Abstract Four deaths that seemed to have been caused by a designer drug occurred within a 3-week period in Sendai, Japan. In each case, the decedent possessed the same sachet, labeled “Heart Shot BLACK”, which contained a dried plant material with an aromatic scent. It was revealed in our analysis that the product contained a synthetic cannabinoid receptor agonist, 5-fluoro ADB (methyl 2-[1-(5-fluoropentyl)-1H-indazole-3-carboxamide]-3,3-dimethylbutanoate, also known as 5-fluoro MDMB-PINACA), which is now classified as a restricted designer drug in Japan after it caused several casualties. For standard samples, the detection of 5-fluoro ADB in whole blood in the calibration range (0.04–4 ng/mL) was successful with recoveries of 94.6–98.1%, limits of detection of 6 pg/mL, and limits of quantification of 40 pg/mL. The intraday and interday precisions were 0.9–4.8% and 1.1–6.6%, respectively. The bias was –1.1 to 2.9%. We were able to confirm that 5-fluoro ADB was present in the blood of all four decedents at a concentration of 0.11–1.92 ng/mL. From the autopsy, toxicological findings, and circumstances surrounding the cases, it was considered that inhalation of 5-fluoro ADB could have contributed to the deaths. However, the extent to which 5-fluoro ADB contributed to the deaths remains unclear due to the current lack of toxicological information on the compound. In future research, the toxicity of 5-fluoro ADB in humans and the mechanism underlying this effect need to be elucidated. Introduction There has been a rapid increase in the use of designer drugs globally. In addition, many accidental intoxications, deaths and driving accidents resulting from the abuse of designer drugs have been reported worldwide. Although several designer drugs have been noted and their use is being regulated, new uncontrolled designer drugs are becoming increasingly available. Furthermore, the observed effects of such drugs are getting more powerful and dangerous, and the number of fatal cases resulting from their use increases yearly (1–4). In Japan, many fatal cases were reported over a short period during the fall of 2014. Hasegawa et al. (5) reported that more than 10 people in Japan died after using products containing 5-fluoro ADB (Figure 1), which is an indazole-3-carboxamide-type synthetic cannabinoid (SC) that has been categorized as a designer drug by the Ministry of Health, Labor and Welfare in Japan; however, there are several, related fatalities that have not been reported. Therefore, it was concluded that 5-fluoro ADB could be harmful to humans. 5-Fluoro ADB has also been linked to four deaths that occurred within 3 weeks in Sendai (Japan) in 2014. In each case, the decedents possessed the same designed sachet, labeled “Heart Shot BLACK”, which contained a dried plant with an aromatic scent (Figure 1). In the present study, we developed a liquid chromatography–tandem mass spectrometry (LC–MS-MS) method for the assay of 5-fluoro ADB in the blood of four victims who had used the drug. The analysis was conducted on whole blood samples taken from the external iliac vein and the heart. Figure 1. View largeDownload slide (A) The structure of 5-fluoro ADB. (B) The appearance of the “Heart Shot BLACK” packet. (C) The dried plant material in the packet. Figure 1. View largeDownload slide (A) The structure of 5-fluoro ADB. (B) The appearance of the “Heart Shot BLACK” packet. (C) The dried plant material in the packet. Experimental 5-Fluoro ADB (≥98%, 10 mg/mL in acetonitrile) and 5-fluoro ADBICA (≥98%, 10 mg/mL in acetonitrile) were purchased from Cayman Chemical Company (Ann Arbor, MI, USA). Acetonitrile and methanol of liquid chromatography–mass spectrometry grade were purchased from Wako Pure Chemical Industries, Limited (Osaka, Japan). Ammonium formate was purchased from Kanto Chemical Company Inc. (Tokyo, Japan). All other chemicals used were analytical grade. Frozen human whole blood was purchased from Biopredic International (Rennes, France). A QuEChERS pre-packed extraction kit containing 6 g of magnesium sulfate and 1.5 g of sodium acetate, and a dispersive solid-phase extraction kit (for fatty samples) were purchased from Agilent Technologies (Santa Clara, CA, USA). Analysis of the Dried Plant Material in “Heart Shot BLACK” A fraction of the dried plant material in “Heart Shot BLACK” was extracted with methanol, and the resulting liquid was diluted appropriately. One microliter of this solution was then subjected to gas chromatography–mass spectrometry (GC–MS) analysis. A GC–MS instrument (5975C, Agilent Technologies, Santa Clara, CA, USA) equipped with a DB-5ms column (30 m × 0.25 mm i.d.; 0.25 μm film thickness; Agilent Technologies, Santa Clara, CA, USA) was used for detection of the compound. Helium was used as the carrier gas at a flow rate of 1.0 mL/min. The GC oven temperature was maintained at 100°C for 1 min, and then was ramped at 10°C/min to a final temperature of 325°C (hold time, 5 min). The temperature of the injection port was set at 280°C. The mass spectrometer was operated in an electron ionization mode with the source temperature set at 280°C. The mass range used was m/z 50–550. Analytical Conditions for Assaying 5-Fluoro ADB in Whole Blood Preparation of whole blood was carried out according to the modified QuEChERS method reported by Usui et al. (6), with minor modifications. The purified sample was transferred into a clean vial and 5 μL was injected onto an LC–MS/MS. LC analysis was performed using a Nexera LC system (Shimadzu, Kyoto, Japan). An L-column2 ODS column (150 mm × 1.5 mm i.d.; 5 μm particle size; CERI, Tokyo, Japan), equipped with a guard column (OPTI-GUARD 1 mm C18; Optimize Technologies, Inc., Oregon City, OR, USA), was used for chromatographic separation. The mobile phase consisted of 10 mmol/L ammonium formate (95%) and methanol (5%) (solvent A), and 10 mmol/L ammonium formate (5%) and methanol (95%) (solvent B). The solvent gradient was increased linearly from 0 to 100% solvent B in 15 min and was maintained at this composition for 5 min. Subsequently, the gradient was changed to 0% solvent B and maintained for 10 min to re-equilibrate the column. The flow rate of the mobile phase was set at 0.1 mL/min and the column temperature was maintained at 40°C. MS/MS detection was performed using a QTRAP 5500 system (SCIEX, Framingham, MA, USA). Confirmation of 5-fluoro ADB was performed in multiple reaction monitoring (MRM)-enhanced product ion (EPI) scan mode. The EPI scan range used was m/z 50–500, and the collision energies were set at 20, 35 and 50 eV. The dwell time was set at 20 ms for each transition. Quantitation was performed in MRM mode. The MRM transition 378 > 233 was used for quantitation, and the other three transitions (378 > 318, 378 > 145 and 378 > 90) were used as qualifier ions. The MRM transition 362 > 232 was used for 5-fluoro ADBICA (internal standard). All the experiments were conducted in positive ion mode. Method Validation Method validation was carried out based on the report by Peters et al. (7). Selectivity tests were performed using different whole blood samples (n = 6). Seven-point (0.04, 0.1, 0.2, 0.8, 1, 2 and 4 ng/mL) calibration curves were constructed by plotting peak area ratios (5-fluoro ADB/5-fluoro ADBICA) against nominal concentrations of calibration standards. The curves were fitted using weighted least squares linear regression with a weighting factor of 1/x2. Accuracy (bias) and precision of the devised method were determined using quality control samples (QCs) at low (0.08 ng/mL), medium (0.4 ng/mL) and high (3 ng/mL) concentrations relative to the calibration range. Each QC sample was analyzed in duplicate on eight consecutive days. Accuracy (bias) was calculated as the percentage deviation from the mean using calculated and nominal concentrations. Intraday and interday precision values were calculated using one-way analysis of variance and expressed as relative standard deviation (RSD %). The limit of quantification (LOQ) was defined as the lowest concentration of the analyte, which was measured from the calibration curve, to give a signal-to-noise (S/N) ratio >10. The limit of detection (LOD) was determined based on an S/N ratio greater than 3. The recovery (RE), matrix effect (ME) and process efficiency (PE) were determined using six different samples at three concentrations: QC low (0.08 ng/mL), QC medium (0.4 ng/mL) and QC high (3 ng/mL), according to the method reported by Matuszewski et al. (8). Post-preparative stability was determined by analyzing processed samples (QC high and low concentrations) at time intervals of 60 min over 15 h at 4°C. Case Histories Case 1 A male, in his 20s, was found dead in a sitting position, leaning forward against the television stand in his room. The police found an opened sachet labeled “Heart Shot BLACK” on a table. The deceased had been holding a cigarette lighter in his hand tightly. An empty aluminum can, which seemed to have been used for smoking, was also found near his body. There was no medication history and no specific findings were obtained at autopsy. Case 2 A male, in his 50s, was found dead in his room. He was lying on the floor in a supine posture. An opened sachet labeled “Heart Shot BLACK”, a cigarette lighter, and pipes were found on a table. No medical history was reported. At autopsy, it was found that the decedent had ischemic cardiac disease. Case 3 A male, in his 20s, was found dead in a prone position in a hallway. He had been vomiting and bleeding from his nose. An ashtray, cigarette lighter, handmade aluminum foil pipe and opened “Heart Shot BLACK” sachet were found in the kitchen. No medical history was reported. There was no medication history and no specific findings were obtained at autopsy. Case 4 A male with schizophrenia, in his 50s, was found dead in his car in a parking lot. He was lying in the front passenger seat, out of the driver’s seat, and was holding a plastic pipe and an unsealed “Heart Shot BLACK” package tightly in his hands. A cigarette lighter was found on the passenger seat. His medical history indicated that he was taking prescription drugs (risperidone, biperiden and olanzapine) for the treatment of schizophrenia. There were no specific findings at autopsy and the prescription drugs were not detected in his blood. In all cases, ethanol, n-butanol and acetone testing of blood samples by headspace GC were negative. The forensic pathologist assumed that the cause of death in all cases was acute circulatory failure after drug inhalation, and all were classified as undetermined manner of death. Results and Discussion Regarding the analytical method, we confirmed that there were no interfering peaks at the retention times of the analyte and internal standard by analyzing non-spiked whole blood samples that were obtained from six different sources. The validation parameters of the developed procedure for whole blood analysis are summarized in Table I. Concerning the post-preparative stability test, 5-fluoro ADB and 5-fluoro ADBICA were both stable for at least 15 h at 4°C. All other validation parameters were within their respective accepted ranges. Table I. Validation parameters of the developed method Calibration range (ng/mL) 0.04–4 (0.04, 0.1, 0.2, 0.8, 1, 2 and 4) r 0.999 LOD (ng/mL) 0.006 LOQ (ng/mL) 0.04 Calibration range (ng/mL) 0.04–4 (0.04, 0.1, 0.2, 0.8, 1, 2 and 4) r 0.999 LOD (ng/mL) 0.006 LOQ (ng/mL) 0.04 QCs (ng/mL) Precision (RSD%) Bias (%) Intraday run Interday run LOQ (0.04) 1.1 1.1 0.1 Low (0.08) 0.9 1.3 −1.1 Medium (0.4) 4.8 6.6 1.1 High (3) 1.4 1.4 2.9 QCs (ng/mL) Precision (RSD%) Bias (%) Intraday run Interday run LOQ (0.04) 1.1 1.1 0.1 Low (0.08) 0.9 1.3 −1.1 Medium (0.4) 4.8 6.6 1.1 High (3) 1.4 1.4 2.9 QCs (ng/mL) Low (0.08) Medium (0.4) High(3) RE % (RSD %) 98.1 (1.9) 94.6 (3.8) 96.5 (3.8) ME % (RSD %) 94.7 (0.9) 96.1 (3.7) 93.7 (3.0) PE % (RSD %) 95.2 (2.9) 90.2 (3.0) 89.8 (1.6) QCs (ng/mL) Low (0.08) Medium (0.4) High(3) RE % (RSD %) 98.1 (1.9) 94.6 (3.8) 96.5 (3.8) ME % (RSD %) 94.7 (0.9) 96.1 (3.7) 93.7 (3.0) PE % (RSD %) 95.2 (2.9) 90.2 (3.0) 89.8 (1.6) From the GC–MS analysis, a peak with retention time at 20.1 min was observed. The electron ionization–mass spectrum of this compound was found to be identical to that of standard 5-fluoro ADB. There were no other drug peaks seen in the chromatogram. All of the samples from the “Heart Shot BLACK” sachets in the four cases gave the same results. In each case, 5-fluoro ADB was identified in whole blood. Figure 2 shows merged MRM chromatograms and MS/MS spectra at three different collision energies using the [M + H]+ of 5-fluoro ADB. These results were identical to those for the standard 5-fluoro ADB. An LC-quadrupole time-of-flight (SCIEX, Triple TOF 5600) method, which can detect over 1,500 compounds, such as benzodiazepines, antidepressants, pesticides, natural toxins, controlled drugs and designer drugs, was used for a general, unknown screening of the blood samples. However, apart from the study compound, no other drugs were detected in any of the blood samples from the four decedents. Figure 2. View largeDownload slide Merged multiple reaction monitoring (MRM) chromatograms of standard 5-fluoro ADB and 5-fluoro ADB detected in the whole blood samples of the deceased. (B) Product ion spectra obtained by analyzing whole blood samples of the deceased at three different collision energies (20, 35 and 50 eV). Figure 2. View largeDownload slide Merged multiple reaction monitoring (MRM) chromatograms of standard 5-fluoro ADB and 5-fluoro ADB detected in the whole blood samples of the deceased. (B) Product ion spectra obtained by analyzing whole blood samples of the deceased at three different collision energies (20, 35 and 50 eV). 5-Fluoro ADB is an indazole-type SC with a tert-leucine methyl ester moiety in its structure. This designer drug is similar to indole/indazole-3-carboxamide-type SCs, such as 5-fluoro AMB, AMB-FUBINACA, MDMB-FUBINACA, 5-fluoro MDMB-PICA and MDMB-CHMICA, which contain an N-1-methoxycarbonylalkyl group. Although it is clear that many SCs are potent agonists of human cannabinoid receptor type-1 (CB1) and type-2 (CB2), there are still many unanswered questions about the mechanism of action of these compounds. Banister et al. (9) have reported on the pharmacological properties of these SCs. In their studies, many common SCs were tested in fluorometric assays and found to be highly potent agonists of CB1 (concentration that gives half-maximal response, EC50 = 0.45–36 nM) and CB2 (EC50 = 4.6–128 nM). In addition, the authors indicated that, 5-fluoro ADB, which had the second-highest potency (0.59 nM) among the agonists studied, showed more than ~290 times the potency of Δ9−ΤΗC (171 nM). Furthermore, they demonstrated that 5-fluoro MDMB-PICA, which has a similar indole-type structure as 5-fluoro ADB does, was the most potent among the compounds tested (i.e., 380 times more potent than Δ9−THC). Table II shows the concentrations of 5-fluoro ADB in the blood samples that we analyzed. Currently, there is limited data on 5-fluoro ADB intoxication, although several incidents have occurred in Japan. Hasegawa et al. (5) reported on a fatal case of 5-fluoro ADB intoxication and detected 5-fluoro ADB in various tissues of the victim; however, the compound was not detected in the blood. Barcelo et al. (10) have also reported on acute cases of intoxication with 5-fluoro ADB. The authors detected two possible metabolites of 5-fluoro ADB (the 5-OH-pentyl and ester hydrolysis forms) in the urine samples of the patients; however, there were no data on the concentrations of the metabolites We also obtained the spectra of these two potential metabolites from blood samples, but could not positively identify them by comparing to the spectra of authentic compounds. Currently, there are no available data on the concentrations of 5-fluoro ADB in blood. Table II. Concentration of 5-fluoro ADB in the four cases Case Iliac venous blood (ng/mL) Right heart blood (ng/mL) Left heart blood (ng/mL) 1 0.12 0.24 0.45 2 0.23 1.35 NAa 3 0.16 0.14 0.11 4 1.38 1.92 NA Case Iliac venous blood (ng/mL) Right heart blood (ng/mL) Left heart blood (ng/mL) 1 0.12 0.24 0.45 2 0.23 1.35 NAa 3 0.16 0.14 0.11 4 1.38 1.92 NA aNA, not available. A fatal case following the use of 5-fluoro AMB, which is a structural analog of 5-fluoro ADB, was reported by Shanks et al. (11). In that case, 5-fluoro AMB was detected in the subclavian vein blood at a concentration of 0.3 ng/mL. Furthermore, Hess et al. (12) have reported that 5-fluoro AMB (0.19 ng/mL) and other SCs were detected in the femoral venous blood of a victim of diabetic ketoacidosis. These quantitative results and the findings of other studies on the blood concentrations of SCs following SC intoxication support our current findings (13, 14). Incidentally, it has been reported that tert-leucinate-type cannabinoids, such as 5-fluoro ADB, are more potent agonists of CB1 and CB2 than valinate-type cannabinoids, such as 5-fluoro AMB. Furthermore, 5-fluoro ADB, which has a 5-fluoropentyl substituent in its structure, is considered to be a more powerful SC than other structurally similar SCs (such as MDMB-FUBINACA (4-fluorobenzyl substituent), MDMB-CHMINACA (cyclohexyl substituent), and MDMB-PINACA (pentyl substituent). These findings suggest that 5-fluoro ADB is more toxic to humans than other SCs are. However, since there are no pharmacokinetic, pharmacodynamic or toxicological data on 5-fluoro ADB currently, it is difficult to explain the causal relationship between blood concentrations of 5-fluoro ADB and the occurrence of death in the present cases. Nevertheless, from the autopsies, toxicological findings, and circumstances surrounding the cases, we believe that inhalation of 5-fluoro ADB had an impact on the deaths of the four males in this study. However, unfortunately, we are unable to determine to what extent 5-fluoro ADB contributed to the deaths. Therefore, further studies are required to better understand the toxicity, metabolism and mechanism of action of 5-fluoro ADB. References 1 Adams, A.J., Banister, S.D., Irizarry, L., Trecki, J., Schwartz, M., Gerona, R. ( 2017) “Zombie” outbreak caused by the synthetic cannabinoid AMB-FUBINACA in New York. The New England Journal of Medicine , 376, 235– 242. Google Scholar CrossRef Search ADS PubMed 2 European Drug Report 2016 Trends and Developments. ( 2016) European Monitoring Centre for Drugs and Drug Addiction. http://www.emcdda.europa.eu/edr2016 (accessed March 21, 2017). 3 Langer, N., Lindigkeit, R., Schiebel, H.M., Papke, U., Ernst, L., Beuerle, T. ( 2016) Identification and quantification of synthetic cannabinoids in “spice-like” herbal mixtures: update of the German situation for the spring of 2016. Forensic Science International , 269, 31– 41. Google Scholar CrossRef Search ADS PubMed 4 Lee, J., Yang, S., Kang, Y., Han, E., Feng, L.Y., Li, J.H., et al. . ( 2017) Prevalence of new psychoactive substances in Northeast Asia from 2007 to 2015. Forensic Science International , 272, 1– 9. Google Scholar CrossRef Search ADS PubMed 5 Hasegawa, K., Wurita, A., Minakata, K., Gonmori, K., Yamagishi, I., Nozawa, H., et al. . ( 2015) Identification and quantitation of 5-fluoro-ADB, one of the most dangerous synthetic cannabinoids, in the stomach contents and solid tissues of a human cadaver and in some herbal products. Forensic Toxicology , 33, 112– 121. Google Scholar CrossRef Search ADS 6 Usui, K., Hayashizaki, Y., Hashiyada, M., Funayama, M. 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Google Scholar CrossRef Search ADS PubMed 10 Barcelo, B., Pichini, S., Lopez-Corominas, V., Gomila, I., Yates, C., Busardo, F.P., et al. . ( 2017) Acute intoxication caused by synthetic cannabinoids 5F-ADB and MMB-2201: a case series. Forensic Science International , 273, e10– e14. Google Scholar CrossRef Search ADS PubMed 11 Shanks, K.G., Behonick, G.S. ( 2016) Death after use of the synthetic cannabinoid 5F-AMB. Forensic Science International , 262, e21– e24. Google Scholar CrossRef Search ADS PubMed 12 Hess, C., Stockhausen, S., Kernbach-Wighton, G., Madea, B. ( 2015) Death due to diabetic ketoacidosis: induction by the consumption of synthetic cannabinoids? Forensic Science International , 257, e6– e11. Google Scholar CrossRef Search ADS PubMed 13 Kronstrand, R., Roman, M., Andersson, M., Eklund, A. ( 2013) Toxicological findings of synthetic cannabinoids in recreational users. Journal of Analytical Toxicology , 37, 534– 541. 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Journal of Analytical Toxicology – Oxford University Press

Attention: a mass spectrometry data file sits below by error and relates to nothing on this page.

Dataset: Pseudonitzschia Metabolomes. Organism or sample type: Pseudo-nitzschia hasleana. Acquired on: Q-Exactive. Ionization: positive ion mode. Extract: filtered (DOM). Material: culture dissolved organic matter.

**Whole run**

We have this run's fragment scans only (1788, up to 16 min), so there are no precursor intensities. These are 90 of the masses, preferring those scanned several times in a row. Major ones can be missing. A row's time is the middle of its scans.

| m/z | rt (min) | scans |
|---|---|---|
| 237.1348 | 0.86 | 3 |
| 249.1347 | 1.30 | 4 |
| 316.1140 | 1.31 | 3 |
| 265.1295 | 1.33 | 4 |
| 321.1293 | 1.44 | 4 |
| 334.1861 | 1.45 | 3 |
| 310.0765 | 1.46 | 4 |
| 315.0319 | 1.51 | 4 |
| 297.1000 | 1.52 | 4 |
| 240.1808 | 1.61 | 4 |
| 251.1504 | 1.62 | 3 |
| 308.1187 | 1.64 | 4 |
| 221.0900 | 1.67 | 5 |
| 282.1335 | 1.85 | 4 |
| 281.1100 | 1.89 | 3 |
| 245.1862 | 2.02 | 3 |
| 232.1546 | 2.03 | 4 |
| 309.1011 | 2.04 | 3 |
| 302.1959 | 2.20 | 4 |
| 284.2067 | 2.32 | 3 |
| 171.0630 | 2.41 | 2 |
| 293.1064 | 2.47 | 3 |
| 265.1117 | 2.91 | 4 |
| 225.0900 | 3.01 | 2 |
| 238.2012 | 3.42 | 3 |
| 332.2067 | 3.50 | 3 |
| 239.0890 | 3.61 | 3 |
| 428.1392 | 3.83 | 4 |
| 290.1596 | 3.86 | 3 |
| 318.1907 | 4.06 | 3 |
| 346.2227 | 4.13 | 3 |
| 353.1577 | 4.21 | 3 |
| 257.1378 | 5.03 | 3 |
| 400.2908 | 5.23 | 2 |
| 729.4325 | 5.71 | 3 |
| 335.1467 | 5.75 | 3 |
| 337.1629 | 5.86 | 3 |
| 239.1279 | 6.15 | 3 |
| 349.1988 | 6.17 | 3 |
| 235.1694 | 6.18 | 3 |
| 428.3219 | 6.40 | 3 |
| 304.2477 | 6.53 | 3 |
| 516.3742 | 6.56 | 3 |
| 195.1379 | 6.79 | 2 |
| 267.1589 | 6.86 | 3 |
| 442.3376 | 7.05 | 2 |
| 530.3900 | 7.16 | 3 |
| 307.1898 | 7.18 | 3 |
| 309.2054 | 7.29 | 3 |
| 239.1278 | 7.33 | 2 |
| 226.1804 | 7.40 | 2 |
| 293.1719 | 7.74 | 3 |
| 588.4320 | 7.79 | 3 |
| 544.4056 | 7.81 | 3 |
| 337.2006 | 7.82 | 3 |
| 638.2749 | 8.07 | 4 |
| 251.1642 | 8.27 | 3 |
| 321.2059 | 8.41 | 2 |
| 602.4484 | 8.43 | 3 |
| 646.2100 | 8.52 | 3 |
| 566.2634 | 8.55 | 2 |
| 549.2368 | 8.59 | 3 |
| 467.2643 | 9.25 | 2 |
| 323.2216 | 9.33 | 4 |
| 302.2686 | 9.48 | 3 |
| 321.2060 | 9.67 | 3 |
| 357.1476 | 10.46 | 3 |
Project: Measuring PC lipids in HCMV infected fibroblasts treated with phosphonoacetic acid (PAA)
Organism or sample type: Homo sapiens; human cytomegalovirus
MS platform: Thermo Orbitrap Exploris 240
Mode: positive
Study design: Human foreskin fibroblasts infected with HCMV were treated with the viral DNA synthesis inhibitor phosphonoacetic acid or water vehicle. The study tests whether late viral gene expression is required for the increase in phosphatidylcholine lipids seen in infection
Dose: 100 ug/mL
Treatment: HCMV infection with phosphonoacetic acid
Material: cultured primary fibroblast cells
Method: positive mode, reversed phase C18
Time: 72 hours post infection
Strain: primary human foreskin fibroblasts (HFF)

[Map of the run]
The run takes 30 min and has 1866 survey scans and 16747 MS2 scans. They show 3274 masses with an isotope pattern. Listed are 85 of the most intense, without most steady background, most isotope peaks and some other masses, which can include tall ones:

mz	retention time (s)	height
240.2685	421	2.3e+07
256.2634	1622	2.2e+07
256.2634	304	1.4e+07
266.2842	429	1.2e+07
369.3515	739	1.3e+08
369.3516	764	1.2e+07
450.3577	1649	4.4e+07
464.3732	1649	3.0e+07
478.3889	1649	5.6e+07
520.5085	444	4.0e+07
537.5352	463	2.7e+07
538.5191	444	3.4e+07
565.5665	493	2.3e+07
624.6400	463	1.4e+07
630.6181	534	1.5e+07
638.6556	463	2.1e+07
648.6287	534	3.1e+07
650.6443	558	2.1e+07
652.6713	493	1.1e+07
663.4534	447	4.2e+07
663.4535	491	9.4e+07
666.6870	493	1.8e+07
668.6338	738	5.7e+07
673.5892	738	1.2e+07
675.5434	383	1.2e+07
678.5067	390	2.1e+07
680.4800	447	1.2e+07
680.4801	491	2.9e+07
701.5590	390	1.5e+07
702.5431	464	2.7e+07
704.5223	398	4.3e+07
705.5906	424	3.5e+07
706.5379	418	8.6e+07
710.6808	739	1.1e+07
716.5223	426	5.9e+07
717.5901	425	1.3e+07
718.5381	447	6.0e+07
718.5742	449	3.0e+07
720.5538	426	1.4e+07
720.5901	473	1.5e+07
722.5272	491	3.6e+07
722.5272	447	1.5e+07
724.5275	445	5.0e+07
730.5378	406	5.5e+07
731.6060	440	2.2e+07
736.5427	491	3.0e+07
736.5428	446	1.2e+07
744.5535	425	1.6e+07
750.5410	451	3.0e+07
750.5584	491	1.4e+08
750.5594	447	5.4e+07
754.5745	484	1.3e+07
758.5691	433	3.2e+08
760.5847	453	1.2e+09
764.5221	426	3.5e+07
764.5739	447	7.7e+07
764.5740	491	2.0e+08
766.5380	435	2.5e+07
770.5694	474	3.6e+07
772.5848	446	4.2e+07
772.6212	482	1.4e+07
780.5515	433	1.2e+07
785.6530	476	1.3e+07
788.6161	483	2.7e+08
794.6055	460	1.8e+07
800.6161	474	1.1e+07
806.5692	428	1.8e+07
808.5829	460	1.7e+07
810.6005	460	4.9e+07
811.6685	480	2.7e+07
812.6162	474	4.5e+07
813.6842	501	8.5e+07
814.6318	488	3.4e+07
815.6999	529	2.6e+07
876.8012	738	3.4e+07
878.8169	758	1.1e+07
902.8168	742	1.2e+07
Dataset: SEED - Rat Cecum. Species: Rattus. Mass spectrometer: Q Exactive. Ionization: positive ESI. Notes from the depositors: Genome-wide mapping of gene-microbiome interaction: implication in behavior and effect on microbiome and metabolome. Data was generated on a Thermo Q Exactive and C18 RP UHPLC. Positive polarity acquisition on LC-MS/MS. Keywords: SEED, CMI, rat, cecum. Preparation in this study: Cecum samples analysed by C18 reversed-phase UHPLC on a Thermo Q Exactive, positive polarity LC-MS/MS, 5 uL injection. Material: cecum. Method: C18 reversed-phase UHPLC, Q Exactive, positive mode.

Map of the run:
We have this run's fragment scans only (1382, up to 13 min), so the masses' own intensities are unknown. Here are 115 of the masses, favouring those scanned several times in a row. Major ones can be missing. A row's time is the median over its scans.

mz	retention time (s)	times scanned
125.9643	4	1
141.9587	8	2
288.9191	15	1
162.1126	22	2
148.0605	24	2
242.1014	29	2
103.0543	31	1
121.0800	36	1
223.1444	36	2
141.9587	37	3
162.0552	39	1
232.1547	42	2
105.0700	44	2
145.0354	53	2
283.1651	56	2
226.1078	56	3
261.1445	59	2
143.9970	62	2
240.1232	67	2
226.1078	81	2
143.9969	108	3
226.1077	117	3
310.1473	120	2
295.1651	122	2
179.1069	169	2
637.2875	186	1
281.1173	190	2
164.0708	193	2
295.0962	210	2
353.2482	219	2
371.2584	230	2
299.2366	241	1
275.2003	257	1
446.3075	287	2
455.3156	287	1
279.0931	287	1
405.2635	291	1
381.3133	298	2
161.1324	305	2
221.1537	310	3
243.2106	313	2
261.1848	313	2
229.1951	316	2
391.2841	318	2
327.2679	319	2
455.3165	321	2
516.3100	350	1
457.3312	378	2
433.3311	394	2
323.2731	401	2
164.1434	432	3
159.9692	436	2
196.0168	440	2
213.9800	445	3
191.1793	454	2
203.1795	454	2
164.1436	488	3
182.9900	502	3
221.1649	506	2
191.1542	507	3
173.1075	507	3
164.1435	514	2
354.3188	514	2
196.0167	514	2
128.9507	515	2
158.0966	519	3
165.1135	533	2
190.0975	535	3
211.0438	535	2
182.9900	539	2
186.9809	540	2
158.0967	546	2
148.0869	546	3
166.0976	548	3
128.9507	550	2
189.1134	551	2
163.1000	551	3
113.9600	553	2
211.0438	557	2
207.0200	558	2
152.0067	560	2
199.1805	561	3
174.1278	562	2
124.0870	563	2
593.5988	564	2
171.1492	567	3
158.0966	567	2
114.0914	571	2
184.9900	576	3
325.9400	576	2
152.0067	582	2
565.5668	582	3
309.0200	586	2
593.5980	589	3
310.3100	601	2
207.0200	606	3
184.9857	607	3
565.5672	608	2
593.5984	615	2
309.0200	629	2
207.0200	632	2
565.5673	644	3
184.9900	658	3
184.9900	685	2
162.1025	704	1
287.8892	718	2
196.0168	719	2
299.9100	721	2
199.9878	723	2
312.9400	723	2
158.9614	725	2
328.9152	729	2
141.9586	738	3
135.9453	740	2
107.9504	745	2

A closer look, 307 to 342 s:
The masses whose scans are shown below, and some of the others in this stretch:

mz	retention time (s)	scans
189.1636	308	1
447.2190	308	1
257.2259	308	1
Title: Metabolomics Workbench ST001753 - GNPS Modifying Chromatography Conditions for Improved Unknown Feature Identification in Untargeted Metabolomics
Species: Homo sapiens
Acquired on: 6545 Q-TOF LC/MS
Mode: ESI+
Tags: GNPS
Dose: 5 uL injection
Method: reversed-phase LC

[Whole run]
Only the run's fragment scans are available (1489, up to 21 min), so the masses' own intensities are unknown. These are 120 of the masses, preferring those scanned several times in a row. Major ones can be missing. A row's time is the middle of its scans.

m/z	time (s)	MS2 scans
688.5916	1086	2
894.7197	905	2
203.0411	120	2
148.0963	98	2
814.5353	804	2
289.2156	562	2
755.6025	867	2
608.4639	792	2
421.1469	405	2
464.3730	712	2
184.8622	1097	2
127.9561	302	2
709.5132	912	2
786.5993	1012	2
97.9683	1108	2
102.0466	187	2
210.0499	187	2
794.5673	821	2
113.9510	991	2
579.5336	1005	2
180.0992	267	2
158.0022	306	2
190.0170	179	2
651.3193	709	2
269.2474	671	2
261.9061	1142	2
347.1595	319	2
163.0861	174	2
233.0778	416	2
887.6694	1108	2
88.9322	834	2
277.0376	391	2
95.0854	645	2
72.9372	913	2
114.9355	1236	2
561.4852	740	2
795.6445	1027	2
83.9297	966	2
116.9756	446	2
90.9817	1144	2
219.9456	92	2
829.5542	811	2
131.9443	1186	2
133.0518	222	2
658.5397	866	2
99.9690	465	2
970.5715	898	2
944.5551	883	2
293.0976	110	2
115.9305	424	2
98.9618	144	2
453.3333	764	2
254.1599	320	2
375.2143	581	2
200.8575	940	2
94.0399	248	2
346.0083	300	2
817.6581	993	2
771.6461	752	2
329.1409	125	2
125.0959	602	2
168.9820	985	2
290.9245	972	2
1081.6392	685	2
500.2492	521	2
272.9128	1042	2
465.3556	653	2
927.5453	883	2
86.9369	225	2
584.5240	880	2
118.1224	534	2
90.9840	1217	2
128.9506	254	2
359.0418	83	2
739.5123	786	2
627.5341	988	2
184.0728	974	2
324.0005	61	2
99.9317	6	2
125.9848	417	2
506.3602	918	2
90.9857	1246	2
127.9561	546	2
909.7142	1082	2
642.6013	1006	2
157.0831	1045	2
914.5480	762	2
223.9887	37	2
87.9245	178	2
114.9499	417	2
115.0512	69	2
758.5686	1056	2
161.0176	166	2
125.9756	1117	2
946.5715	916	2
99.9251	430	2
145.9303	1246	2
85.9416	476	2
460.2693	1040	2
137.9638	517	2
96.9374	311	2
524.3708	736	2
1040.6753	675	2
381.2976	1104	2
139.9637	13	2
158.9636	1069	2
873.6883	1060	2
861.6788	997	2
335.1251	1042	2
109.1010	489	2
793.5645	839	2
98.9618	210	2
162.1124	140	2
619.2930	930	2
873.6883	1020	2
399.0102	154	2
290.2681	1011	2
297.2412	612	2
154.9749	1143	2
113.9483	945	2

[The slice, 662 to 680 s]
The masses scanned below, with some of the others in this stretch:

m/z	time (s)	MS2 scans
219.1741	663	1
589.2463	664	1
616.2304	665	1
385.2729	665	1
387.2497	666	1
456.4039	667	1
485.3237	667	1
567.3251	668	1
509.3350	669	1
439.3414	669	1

Published: Mar 1, 2018